With the eyes of the world turned to Beijing, human rights protesters and even bloggers detained by the Chinese government regime have been using various Web 2.0 tools to evade the country's notorious censors and shed some shed light on the darker side of the Games.
Much of the Internet has been buzzing with information touting the flamboyant opening ceremonies and updating the status of competition in popular sports like gymnastics and swimming. But a deeper look online shows that Chinese bloggers and some foreigners who traveled to Beijing to protest human right violations are using various Web 2.0 methods to get their message out.
For example, citizen reporter and Chinese blogger Zhou "Zuola" Shuguang had many on the U.S.-based microblogging site Twitter riveted to his Tweets last week detailing his detainment by the Chinese government - while he was being detained.
Online advocacy group Global Voices translated his Twitter updates during the incident.
According to the translation, he wrote: "Head of security at Meitanba Mining Group Director Liu w/ 3 others taking me now back to Meitanba Village, scared my parents." About 10 minutes later he added, "I've been made to get into their car. I want my parents to confirm what has happened today, what time and place and w/ who, the license plate number of the car I was taken away in. I'm fine, in their car, it feels a bit like I'm being intercepted."
He was released in his hometown later the same day, according to his subsequent Tweets.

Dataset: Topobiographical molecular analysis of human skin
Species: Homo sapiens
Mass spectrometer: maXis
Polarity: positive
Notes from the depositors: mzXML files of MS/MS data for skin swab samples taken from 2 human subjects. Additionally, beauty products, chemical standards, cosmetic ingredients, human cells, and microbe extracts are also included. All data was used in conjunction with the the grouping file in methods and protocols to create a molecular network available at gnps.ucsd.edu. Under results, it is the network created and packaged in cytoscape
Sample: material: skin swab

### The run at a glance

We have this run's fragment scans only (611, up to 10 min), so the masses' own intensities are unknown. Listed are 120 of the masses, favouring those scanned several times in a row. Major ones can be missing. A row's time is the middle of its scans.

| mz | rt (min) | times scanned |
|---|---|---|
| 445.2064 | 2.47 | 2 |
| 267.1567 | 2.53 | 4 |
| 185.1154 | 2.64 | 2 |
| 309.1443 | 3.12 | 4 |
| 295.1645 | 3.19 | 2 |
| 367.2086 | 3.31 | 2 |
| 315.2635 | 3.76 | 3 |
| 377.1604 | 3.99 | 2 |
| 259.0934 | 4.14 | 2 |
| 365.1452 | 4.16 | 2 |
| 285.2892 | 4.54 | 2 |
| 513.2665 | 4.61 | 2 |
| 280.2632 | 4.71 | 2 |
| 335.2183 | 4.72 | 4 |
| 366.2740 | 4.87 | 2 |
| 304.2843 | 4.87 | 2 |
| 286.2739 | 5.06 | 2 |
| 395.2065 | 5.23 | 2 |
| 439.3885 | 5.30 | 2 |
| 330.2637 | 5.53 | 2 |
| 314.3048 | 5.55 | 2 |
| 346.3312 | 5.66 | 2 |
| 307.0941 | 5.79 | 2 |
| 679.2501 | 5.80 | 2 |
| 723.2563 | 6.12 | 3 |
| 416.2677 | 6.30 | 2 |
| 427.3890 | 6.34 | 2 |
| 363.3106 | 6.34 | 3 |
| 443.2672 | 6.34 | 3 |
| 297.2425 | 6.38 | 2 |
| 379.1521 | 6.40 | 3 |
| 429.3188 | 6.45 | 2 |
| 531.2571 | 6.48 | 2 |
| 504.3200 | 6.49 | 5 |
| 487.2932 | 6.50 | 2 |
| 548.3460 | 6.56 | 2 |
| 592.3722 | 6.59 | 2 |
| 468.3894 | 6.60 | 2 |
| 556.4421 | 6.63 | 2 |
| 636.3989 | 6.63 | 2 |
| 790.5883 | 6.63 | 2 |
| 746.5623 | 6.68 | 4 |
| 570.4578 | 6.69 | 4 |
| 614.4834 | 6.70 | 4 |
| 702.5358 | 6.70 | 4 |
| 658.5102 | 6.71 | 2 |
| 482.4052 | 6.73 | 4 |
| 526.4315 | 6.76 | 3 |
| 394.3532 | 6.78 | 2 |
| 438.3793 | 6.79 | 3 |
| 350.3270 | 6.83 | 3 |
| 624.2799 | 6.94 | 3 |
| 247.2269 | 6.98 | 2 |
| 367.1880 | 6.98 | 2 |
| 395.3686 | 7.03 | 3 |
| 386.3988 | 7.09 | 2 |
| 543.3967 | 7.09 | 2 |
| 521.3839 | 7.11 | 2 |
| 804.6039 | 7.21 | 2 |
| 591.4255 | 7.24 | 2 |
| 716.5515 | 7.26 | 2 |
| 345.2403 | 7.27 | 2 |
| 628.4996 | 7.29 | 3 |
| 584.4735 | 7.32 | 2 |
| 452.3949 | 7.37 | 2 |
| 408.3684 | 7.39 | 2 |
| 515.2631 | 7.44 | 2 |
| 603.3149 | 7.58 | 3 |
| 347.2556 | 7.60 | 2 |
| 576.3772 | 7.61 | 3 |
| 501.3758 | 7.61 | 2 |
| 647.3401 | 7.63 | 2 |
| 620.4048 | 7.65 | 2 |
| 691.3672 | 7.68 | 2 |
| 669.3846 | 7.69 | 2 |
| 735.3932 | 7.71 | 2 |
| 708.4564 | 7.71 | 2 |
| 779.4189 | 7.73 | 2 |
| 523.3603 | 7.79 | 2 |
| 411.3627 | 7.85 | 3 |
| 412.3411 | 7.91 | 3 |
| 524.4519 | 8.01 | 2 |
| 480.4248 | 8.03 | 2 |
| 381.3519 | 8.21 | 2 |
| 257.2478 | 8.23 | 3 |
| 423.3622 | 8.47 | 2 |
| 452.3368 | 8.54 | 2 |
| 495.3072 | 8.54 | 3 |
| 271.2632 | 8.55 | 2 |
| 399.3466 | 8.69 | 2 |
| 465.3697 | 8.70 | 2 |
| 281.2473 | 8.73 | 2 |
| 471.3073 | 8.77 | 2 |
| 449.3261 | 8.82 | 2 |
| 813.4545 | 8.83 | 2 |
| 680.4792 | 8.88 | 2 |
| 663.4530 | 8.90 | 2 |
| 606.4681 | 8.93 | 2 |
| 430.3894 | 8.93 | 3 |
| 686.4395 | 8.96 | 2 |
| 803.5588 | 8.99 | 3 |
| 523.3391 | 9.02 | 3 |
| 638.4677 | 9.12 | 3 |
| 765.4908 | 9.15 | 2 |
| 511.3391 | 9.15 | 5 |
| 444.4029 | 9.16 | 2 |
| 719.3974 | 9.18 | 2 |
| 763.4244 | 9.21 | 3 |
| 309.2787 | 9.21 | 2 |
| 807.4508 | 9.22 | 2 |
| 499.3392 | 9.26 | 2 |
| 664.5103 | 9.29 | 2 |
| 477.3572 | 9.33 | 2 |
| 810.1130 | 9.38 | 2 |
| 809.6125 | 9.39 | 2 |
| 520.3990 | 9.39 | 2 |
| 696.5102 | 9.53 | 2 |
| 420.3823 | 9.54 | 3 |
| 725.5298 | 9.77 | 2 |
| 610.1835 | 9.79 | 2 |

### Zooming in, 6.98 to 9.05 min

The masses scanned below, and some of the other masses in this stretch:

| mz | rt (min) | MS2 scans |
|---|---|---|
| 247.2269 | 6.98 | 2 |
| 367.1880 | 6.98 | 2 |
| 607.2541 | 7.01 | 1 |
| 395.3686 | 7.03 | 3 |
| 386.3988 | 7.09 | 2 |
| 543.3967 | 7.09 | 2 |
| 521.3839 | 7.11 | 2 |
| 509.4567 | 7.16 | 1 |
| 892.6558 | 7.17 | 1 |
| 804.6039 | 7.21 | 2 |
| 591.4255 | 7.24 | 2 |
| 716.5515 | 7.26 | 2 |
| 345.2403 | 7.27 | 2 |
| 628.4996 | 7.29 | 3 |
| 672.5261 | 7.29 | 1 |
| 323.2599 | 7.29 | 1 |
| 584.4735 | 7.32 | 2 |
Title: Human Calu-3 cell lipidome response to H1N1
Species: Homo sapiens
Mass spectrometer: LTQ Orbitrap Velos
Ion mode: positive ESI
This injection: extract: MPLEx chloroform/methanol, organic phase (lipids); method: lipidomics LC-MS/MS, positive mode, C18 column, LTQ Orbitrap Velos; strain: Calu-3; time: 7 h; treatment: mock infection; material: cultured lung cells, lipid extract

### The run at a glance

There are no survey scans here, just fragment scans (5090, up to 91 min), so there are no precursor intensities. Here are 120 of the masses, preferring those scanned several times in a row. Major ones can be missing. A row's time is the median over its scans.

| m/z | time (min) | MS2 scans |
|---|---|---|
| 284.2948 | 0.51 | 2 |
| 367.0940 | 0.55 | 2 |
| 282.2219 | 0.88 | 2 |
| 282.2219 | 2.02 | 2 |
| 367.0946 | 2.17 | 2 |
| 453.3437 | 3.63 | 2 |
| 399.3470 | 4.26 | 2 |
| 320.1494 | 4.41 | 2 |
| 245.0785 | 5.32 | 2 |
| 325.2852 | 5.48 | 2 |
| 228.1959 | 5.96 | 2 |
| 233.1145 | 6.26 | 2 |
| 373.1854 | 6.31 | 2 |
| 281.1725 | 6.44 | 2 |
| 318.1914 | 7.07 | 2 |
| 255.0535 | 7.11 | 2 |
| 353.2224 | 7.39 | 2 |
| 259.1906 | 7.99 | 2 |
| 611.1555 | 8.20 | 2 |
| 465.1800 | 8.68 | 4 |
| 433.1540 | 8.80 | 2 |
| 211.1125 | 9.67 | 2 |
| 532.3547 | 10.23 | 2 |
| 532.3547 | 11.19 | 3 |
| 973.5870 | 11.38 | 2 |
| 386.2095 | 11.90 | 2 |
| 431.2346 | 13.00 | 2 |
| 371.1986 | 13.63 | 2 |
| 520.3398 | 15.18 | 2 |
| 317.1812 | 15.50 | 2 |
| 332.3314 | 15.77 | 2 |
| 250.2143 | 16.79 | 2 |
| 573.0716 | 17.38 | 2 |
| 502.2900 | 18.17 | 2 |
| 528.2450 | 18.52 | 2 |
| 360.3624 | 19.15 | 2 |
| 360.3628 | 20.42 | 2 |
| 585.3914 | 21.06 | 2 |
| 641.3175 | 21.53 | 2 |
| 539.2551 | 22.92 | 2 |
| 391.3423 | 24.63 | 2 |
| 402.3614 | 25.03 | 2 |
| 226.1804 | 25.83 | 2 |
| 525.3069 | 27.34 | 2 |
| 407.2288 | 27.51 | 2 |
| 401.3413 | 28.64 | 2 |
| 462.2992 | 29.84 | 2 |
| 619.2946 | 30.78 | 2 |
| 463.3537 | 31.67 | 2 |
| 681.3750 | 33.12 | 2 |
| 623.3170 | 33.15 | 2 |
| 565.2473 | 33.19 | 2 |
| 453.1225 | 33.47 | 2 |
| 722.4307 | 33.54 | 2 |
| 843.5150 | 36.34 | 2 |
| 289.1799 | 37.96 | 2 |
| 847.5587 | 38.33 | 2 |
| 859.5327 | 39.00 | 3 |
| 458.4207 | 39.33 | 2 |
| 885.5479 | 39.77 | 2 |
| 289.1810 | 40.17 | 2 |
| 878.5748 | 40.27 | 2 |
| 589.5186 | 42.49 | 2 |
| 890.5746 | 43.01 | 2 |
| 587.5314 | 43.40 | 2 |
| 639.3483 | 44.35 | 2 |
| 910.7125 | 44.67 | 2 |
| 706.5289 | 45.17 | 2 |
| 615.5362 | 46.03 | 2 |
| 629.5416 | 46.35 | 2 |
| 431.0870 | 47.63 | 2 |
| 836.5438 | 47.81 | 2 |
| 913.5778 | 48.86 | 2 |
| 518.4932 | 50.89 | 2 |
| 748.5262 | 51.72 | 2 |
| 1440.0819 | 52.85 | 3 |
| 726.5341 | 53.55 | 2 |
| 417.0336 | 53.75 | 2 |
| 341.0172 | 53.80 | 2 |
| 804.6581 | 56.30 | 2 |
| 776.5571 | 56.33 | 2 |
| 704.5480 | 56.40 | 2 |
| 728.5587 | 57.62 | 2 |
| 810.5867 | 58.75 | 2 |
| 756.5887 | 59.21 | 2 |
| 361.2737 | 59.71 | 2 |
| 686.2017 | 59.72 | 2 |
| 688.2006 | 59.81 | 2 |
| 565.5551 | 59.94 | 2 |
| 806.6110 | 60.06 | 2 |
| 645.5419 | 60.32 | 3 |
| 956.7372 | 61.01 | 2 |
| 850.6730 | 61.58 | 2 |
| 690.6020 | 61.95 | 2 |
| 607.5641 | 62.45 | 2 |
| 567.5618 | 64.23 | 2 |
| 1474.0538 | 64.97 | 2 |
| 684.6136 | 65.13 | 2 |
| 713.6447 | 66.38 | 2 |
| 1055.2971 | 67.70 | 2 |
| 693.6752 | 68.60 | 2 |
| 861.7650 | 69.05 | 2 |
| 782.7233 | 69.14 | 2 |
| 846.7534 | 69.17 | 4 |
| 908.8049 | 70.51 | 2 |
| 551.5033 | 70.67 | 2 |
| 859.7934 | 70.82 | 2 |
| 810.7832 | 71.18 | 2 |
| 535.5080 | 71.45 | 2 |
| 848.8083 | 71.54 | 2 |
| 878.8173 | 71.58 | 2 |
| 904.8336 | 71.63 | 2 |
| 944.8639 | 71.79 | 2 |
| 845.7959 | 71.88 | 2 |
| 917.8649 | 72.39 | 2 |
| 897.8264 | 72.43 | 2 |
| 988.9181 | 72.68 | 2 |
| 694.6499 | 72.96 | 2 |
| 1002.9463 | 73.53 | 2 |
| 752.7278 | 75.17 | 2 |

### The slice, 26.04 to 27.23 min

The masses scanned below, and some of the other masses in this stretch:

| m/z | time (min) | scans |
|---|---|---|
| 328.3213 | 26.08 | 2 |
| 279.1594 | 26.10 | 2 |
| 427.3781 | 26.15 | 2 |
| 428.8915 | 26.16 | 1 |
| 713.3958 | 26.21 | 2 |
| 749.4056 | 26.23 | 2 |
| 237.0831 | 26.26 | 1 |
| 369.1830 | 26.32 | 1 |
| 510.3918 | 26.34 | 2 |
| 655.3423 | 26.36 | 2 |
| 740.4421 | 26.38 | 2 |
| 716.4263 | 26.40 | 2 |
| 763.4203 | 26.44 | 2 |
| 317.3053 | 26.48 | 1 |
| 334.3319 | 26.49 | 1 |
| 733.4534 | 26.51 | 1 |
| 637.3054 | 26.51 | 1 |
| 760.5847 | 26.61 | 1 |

U.S.-based protestor Eddie Romaro has been posting Twitter updates from within Beijing since arriving before the Olympics opening ceremony. Romaro also has been updating his MySpace profile and posting videos YouTube about his cause.
He painted protest messages on the walls of a hotel room earlier in his stay and has since been hiding from Chinese police, he said on his MySpace page. He says he plans to turn himself over to Chinese authorities for arrest on Aug. 24, the day of the closing ceremonies.
Anne Donohue, a professor of journalism at Boston University currently working at the People's University in Beijing, said that despite the heavy use of Twitter and live streaming site Qik by protestors, the total number of online protestors has so far been "tiny," far less than what was expected.
"The Chinese set up three parks for protests but the permitting process was so cumbersome, no permits were issued that I am aware of," she noted in an e-mail. "It has been very quiet with the occasional Tibetan banner/flag. I have a VPN that allows me to see anything I want, but I have not heard of any new, more aggressive censorship. It's just the same old 'whack-a-mole' approach they've consistently employed."
She did note that Chinese authorities acted quickly when photos of a young girl deemed too unattractive to be shown singing during the opening ceremonies appeared online. The photos were immediately deleted, she said.
While the Chinese government worked hard to ensure that the image they portray from their worldwide stage would not be marred by anything negative, some Chinese blogs and forums are showing that the citizen sentiment often differs from the official rosy facade.
Hong Kong blogger Roland Soong, for example, translated several comments from Chinese cyberspace on his EastSouthWestNorth blog.